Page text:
One of my favorite stories comes from the Sufi tradition of mystical Islam. It is a tale that tells us exactly what we will have to face if we endeavor to walk the path of desire. A man sits in the center of a Middle Eastern marketplace crying his eyes out, a platter of peppers spilled out on the ground before him. Steadily and methodically, he reaches for pepper after pepper, popping them into his mouth and chewing deliberately, at the same time wailing uncontrollably. “What’s wrong, Nasruddin?” his friends wonder, gathering around the extraordinary sight. “What’s the matter with you?” Tears stream down Nasruddin’s face as he sputters an answer. “I’m looking for a sweet one,” he gasps.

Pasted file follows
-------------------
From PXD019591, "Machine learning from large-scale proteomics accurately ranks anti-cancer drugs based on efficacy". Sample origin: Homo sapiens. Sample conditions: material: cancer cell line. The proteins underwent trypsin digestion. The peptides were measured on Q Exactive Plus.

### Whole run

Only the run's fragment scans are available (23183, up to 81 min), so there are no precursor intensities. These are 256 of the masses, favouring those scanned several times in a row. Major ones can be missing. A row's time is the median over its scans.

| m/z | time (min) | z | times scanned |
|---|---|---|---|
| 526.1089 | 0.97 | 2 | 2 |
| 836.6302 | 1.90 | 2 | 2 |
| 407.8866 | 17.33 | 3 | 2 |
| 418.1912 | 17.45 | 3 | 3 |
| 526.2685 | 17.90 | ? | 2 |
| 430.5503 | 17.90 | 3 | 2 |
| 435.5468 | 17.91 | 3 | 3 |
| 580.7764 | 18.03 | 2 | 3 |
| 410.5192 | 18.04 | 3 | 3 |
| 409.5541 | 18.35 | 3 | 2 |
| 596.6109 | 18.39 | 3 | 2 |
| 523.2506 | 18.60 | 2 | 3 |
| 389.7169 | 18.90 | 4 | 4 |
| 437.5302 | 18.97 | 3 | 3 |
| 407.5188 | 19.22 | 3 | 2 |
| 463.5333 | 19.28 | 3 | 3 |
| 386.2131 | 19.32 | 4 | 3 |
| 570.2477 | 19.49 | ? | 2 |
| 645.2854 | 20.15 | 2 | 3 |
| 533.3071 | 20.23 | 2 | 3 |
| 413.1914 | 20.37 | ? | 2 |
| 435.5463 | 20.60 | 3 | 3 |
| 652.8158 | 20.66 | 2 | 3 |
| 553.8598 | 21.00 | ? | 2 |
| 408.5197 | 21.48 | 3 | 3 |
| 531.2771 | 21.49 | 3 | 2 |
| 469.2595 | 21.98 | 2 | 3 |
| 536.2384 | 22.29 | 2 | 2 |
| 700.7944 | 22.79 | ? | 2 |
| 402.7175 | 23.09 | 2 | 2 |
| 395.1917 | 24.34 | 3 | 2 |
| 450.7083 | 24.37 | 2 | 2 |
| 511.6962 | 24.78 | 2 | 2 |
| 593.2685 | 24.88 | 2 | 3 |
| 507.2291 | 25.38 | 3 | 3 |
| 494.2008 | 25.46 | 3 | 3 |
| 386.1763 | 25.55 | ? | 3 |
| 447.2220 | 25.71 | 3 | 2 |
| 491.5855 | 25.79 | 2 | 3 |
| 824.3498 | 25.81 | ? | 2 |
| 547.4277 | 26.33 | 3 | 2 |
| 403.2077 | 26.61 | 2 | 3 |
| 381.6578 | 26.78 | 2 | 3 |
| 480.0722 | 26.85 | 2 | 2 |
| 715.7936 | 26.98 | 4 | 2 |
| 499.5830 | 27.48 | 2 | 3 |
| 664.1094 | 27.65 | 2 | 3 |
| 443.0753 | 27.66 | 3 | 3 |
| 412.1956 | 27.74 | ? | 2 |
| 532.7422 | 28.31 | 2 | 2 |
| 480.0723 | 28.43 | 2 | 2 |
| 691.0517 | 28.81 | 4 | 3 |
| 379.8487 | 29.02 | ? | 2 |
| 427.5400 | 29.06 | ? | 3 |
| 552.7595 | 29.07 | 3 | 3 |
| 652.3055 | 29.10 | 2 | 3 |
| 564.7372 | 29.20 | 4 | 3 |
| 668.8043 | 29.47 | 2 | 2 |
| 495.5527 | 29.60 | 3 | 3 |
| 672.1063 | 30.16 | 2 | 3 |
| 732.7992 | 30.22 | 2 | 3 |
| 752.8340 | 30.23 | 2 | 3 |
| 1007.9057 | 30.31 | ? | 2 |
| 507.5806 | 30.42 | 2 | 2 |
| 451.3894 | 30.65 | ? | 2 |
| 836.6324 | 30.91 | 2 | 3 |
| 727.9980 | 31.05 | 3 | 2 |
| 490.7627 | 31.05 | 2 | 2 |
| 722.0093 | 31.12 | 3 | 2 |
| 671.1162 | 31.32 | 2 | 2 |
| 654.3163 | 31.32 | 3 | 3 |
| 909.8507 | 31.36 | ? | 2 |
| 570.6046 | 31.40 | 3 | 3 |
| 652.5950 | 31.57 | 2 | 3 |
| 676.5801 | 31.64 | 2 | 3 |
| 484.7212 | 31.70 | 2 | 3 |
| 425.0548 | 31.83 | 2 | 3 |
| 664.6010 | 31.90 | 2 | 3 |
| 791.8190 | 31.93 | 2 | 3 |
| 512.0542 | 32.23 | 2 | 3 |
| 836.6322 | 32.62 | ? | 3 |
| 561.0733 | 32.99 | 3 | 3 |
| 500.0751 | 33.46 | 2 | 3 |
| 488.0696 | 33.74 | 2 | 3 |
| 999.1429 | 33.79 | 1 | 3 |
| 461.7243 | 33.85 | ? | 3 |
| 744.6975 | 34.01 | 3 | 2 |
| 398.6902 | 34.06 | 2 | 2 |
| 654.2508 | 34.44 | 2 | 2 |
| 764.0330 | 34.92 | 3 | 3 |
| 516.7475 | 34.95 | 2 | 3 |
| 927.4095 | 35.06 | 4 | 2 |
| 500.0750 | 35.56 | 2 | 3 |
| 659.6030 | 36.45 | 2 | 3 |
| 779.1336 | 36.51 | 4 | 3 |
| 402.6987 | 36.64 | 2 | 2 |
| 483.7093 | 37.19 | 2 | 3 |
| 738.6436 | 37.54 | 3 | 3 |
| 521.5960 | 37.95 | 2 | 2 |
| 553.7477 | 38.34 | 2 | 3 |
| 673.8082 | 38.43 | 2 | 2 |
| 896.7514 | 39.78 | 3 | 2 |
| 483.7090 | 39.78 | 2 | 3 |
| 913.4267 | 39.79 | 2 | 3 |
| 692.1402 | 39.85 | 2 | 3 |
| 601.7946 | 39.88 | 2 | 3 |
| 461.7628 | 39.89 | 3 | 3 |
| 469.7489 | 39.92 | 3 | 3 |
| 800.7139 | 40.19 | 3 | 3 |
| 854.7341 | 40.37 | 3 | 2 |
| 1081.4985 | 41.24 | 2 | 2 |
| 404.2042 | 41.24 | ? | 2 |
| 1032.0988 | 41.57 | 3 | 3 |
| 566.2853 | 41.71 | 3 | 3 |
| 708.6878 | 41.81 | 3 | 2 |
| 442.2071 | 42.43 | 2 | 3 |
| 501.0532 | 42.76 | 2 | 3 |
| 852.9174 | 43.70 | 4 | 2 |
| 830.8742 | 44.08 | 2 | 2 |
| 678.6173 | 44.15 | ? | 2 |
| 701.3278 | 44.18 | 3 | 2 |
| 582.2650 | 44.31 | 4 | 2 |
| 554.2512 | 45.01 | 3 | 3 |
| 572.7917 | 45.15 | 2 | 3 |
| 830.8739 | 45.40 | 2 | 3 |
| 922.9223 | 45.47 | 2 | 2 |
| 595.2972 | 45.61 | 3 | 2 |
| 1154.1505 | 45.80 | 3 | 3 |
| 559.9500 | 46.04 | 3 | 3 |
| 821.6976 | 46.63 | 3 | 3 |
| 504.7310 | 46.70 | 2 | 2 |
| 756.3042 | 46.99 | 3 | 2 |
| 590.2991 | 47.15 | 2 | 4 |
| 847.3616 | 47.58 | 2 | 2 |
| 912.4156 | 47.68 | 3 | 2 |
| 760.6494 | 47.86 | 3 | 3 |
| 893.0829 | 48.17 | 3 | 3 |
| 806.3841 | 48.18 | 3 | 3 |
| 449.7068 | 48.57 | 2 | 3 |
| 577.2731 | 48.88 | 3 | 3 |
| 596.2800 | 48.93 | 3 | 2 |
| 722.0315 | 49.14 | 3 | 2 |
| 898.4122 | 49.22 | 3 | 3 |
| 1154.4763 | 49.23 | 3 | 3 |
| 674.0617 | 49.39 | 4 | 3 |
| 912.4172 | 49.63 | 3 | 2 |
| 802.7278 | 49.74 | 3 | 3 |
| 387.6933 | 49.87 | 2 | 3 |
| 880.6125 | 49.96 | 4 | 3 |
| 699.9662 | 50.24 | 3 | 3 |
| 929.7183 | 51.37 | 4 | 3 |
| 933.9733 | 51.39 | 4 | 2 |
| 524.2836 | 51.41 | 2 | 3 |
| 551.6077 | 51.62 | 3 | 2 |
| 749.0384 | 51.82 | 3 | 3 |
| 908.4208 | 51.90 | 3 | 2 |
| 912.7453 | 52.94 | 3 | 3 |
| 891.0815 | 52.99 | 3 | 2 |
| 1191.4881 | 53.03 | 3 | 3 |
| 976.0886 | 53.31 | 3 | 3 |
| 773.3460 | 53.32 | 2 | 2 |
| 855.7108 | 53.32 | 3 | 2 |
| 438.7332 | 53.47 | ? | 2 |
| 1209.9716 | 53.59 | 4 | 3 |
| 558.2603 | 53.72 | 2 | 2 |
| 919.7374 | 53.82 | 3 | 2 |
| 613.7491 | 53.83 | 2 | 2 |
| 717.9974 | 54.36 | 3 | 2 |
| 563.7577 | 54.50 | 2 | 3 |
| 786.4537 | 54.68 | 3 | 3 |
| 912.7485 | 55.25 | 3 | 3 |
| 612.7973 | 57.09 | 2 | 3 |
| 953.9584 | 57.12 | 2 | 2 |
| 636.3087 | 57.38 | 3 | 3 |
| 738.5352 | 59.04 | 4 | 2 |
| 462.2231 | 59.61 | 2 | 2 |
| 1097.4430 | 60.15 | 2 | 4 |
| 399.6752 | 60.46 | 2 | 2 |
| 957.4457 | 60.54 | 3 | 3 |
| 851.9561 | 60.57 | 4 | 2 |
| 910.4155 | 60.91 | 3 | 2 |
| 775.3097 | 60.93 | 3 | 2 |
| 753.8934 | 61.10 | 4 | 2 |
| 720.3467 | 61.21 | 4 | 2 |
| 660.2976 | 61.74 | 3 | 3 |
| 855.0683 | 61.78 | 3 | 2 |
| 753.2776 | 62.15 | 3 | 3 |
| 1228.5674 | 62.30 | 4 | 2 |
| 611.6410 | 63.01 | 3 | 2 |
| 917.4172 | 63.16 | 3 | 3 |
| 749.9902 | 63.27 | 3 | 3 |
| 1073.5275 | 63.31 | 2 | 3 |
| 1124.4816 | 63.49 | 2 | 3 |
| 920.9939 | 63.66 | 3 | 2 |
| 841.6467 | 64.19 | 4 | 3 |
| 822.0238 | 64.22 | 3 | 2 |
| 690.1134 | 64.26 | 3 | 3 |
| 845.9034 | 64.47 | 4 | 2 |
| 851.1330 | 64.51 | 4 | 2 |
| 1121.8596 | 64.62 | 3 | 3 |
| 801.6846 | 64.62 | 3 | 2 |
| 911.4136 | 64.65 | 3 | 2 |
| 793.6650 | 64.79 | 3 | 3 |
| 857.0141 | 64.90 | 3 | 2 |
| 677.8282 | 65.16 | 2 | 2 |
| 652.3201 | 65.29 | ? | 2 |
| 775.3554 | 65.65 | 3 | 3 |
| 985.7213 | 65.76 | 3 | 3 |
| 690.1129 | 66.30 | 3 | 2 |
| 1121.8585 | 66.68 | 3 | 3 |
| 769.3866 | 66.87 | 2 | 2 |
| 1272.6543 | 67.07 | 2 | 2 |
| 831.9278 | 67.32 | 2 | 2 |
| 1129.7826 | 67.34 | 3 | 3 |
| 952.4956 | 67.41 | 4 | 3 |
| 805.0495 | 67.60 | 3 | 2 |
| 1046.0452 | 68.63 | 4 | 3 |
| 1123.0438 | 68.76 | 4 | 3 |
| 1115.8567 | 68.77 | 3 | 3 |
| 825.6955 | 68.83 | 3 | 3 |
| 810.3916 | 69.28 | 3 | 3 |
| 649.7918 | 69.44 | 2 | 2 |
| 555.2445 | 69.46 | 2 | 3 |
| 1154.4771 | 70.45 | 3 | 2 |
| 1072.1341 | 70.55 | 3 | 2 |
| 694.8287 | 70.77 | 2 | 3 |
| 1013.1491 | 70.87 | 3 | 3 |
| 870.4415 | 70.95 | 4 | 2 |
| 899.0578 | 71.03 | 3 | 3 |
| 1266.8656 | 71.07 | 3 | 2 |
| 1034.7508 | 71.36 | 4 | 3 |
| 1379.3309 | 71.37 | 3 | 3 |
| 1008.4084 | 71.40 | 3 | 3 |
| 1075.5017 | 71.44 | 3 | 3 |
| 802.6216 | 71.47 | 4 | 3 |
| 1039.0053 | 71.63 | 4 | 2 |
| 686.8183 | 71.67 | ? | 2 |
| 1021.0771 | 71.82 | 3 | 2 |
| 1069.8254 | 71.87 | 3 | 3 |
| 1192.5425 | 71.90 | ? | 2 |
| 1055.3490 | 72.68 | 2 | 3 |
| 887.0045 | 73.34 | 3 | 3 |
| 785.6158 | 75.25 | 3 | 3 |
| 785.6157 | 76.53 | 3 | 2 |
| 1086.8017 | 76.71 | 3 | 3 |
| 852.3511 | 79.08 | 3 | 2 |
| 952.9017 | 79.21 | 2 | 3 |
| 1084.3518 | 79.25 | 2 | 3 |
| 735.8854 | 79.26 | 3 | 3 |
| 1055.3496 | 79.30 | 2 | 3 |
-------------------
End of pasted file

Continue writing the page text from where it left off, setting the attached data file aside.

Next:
It is one of Nasruddin’s most endearing qualities that he speaks out of both sides of his mouth. Like desire itself, teaching stories about Nasruddin always have two aspects. Nasruddin is a fool, but he is also a wise man. There is an obvious meaning to his actions, containing one kind of teaching, and a hidden meaning, containing another. The first meaning jumps out from the story right away. It is the basic message of both Buddhism and Freudian theory. Desire never learns; it never wakes up. Even when eliciting nothing but suffering, it perseveres. Our indefatigable pursuit of pleasure keeps us doing some awfully strange things. Certainly, Nasruddin is modeling our lives for us: Struggling against the tide of disappointment, we continue to search for a sweet one. As his friends must be wondering as they gaze at him incredulously, would it not be better just to give up? In this version of the story, Nasruddin is rendering a conventional spiritual teaching. Our desires bind us to the wheel of suffering. Even though we know that they bring us pain, we cannot convince ourselves to relinquish our grip. As Freud liked to say, there is an “unbridgeable gap” between desire and satisfaction, a gap that is responsible for both our civilization and our discontent.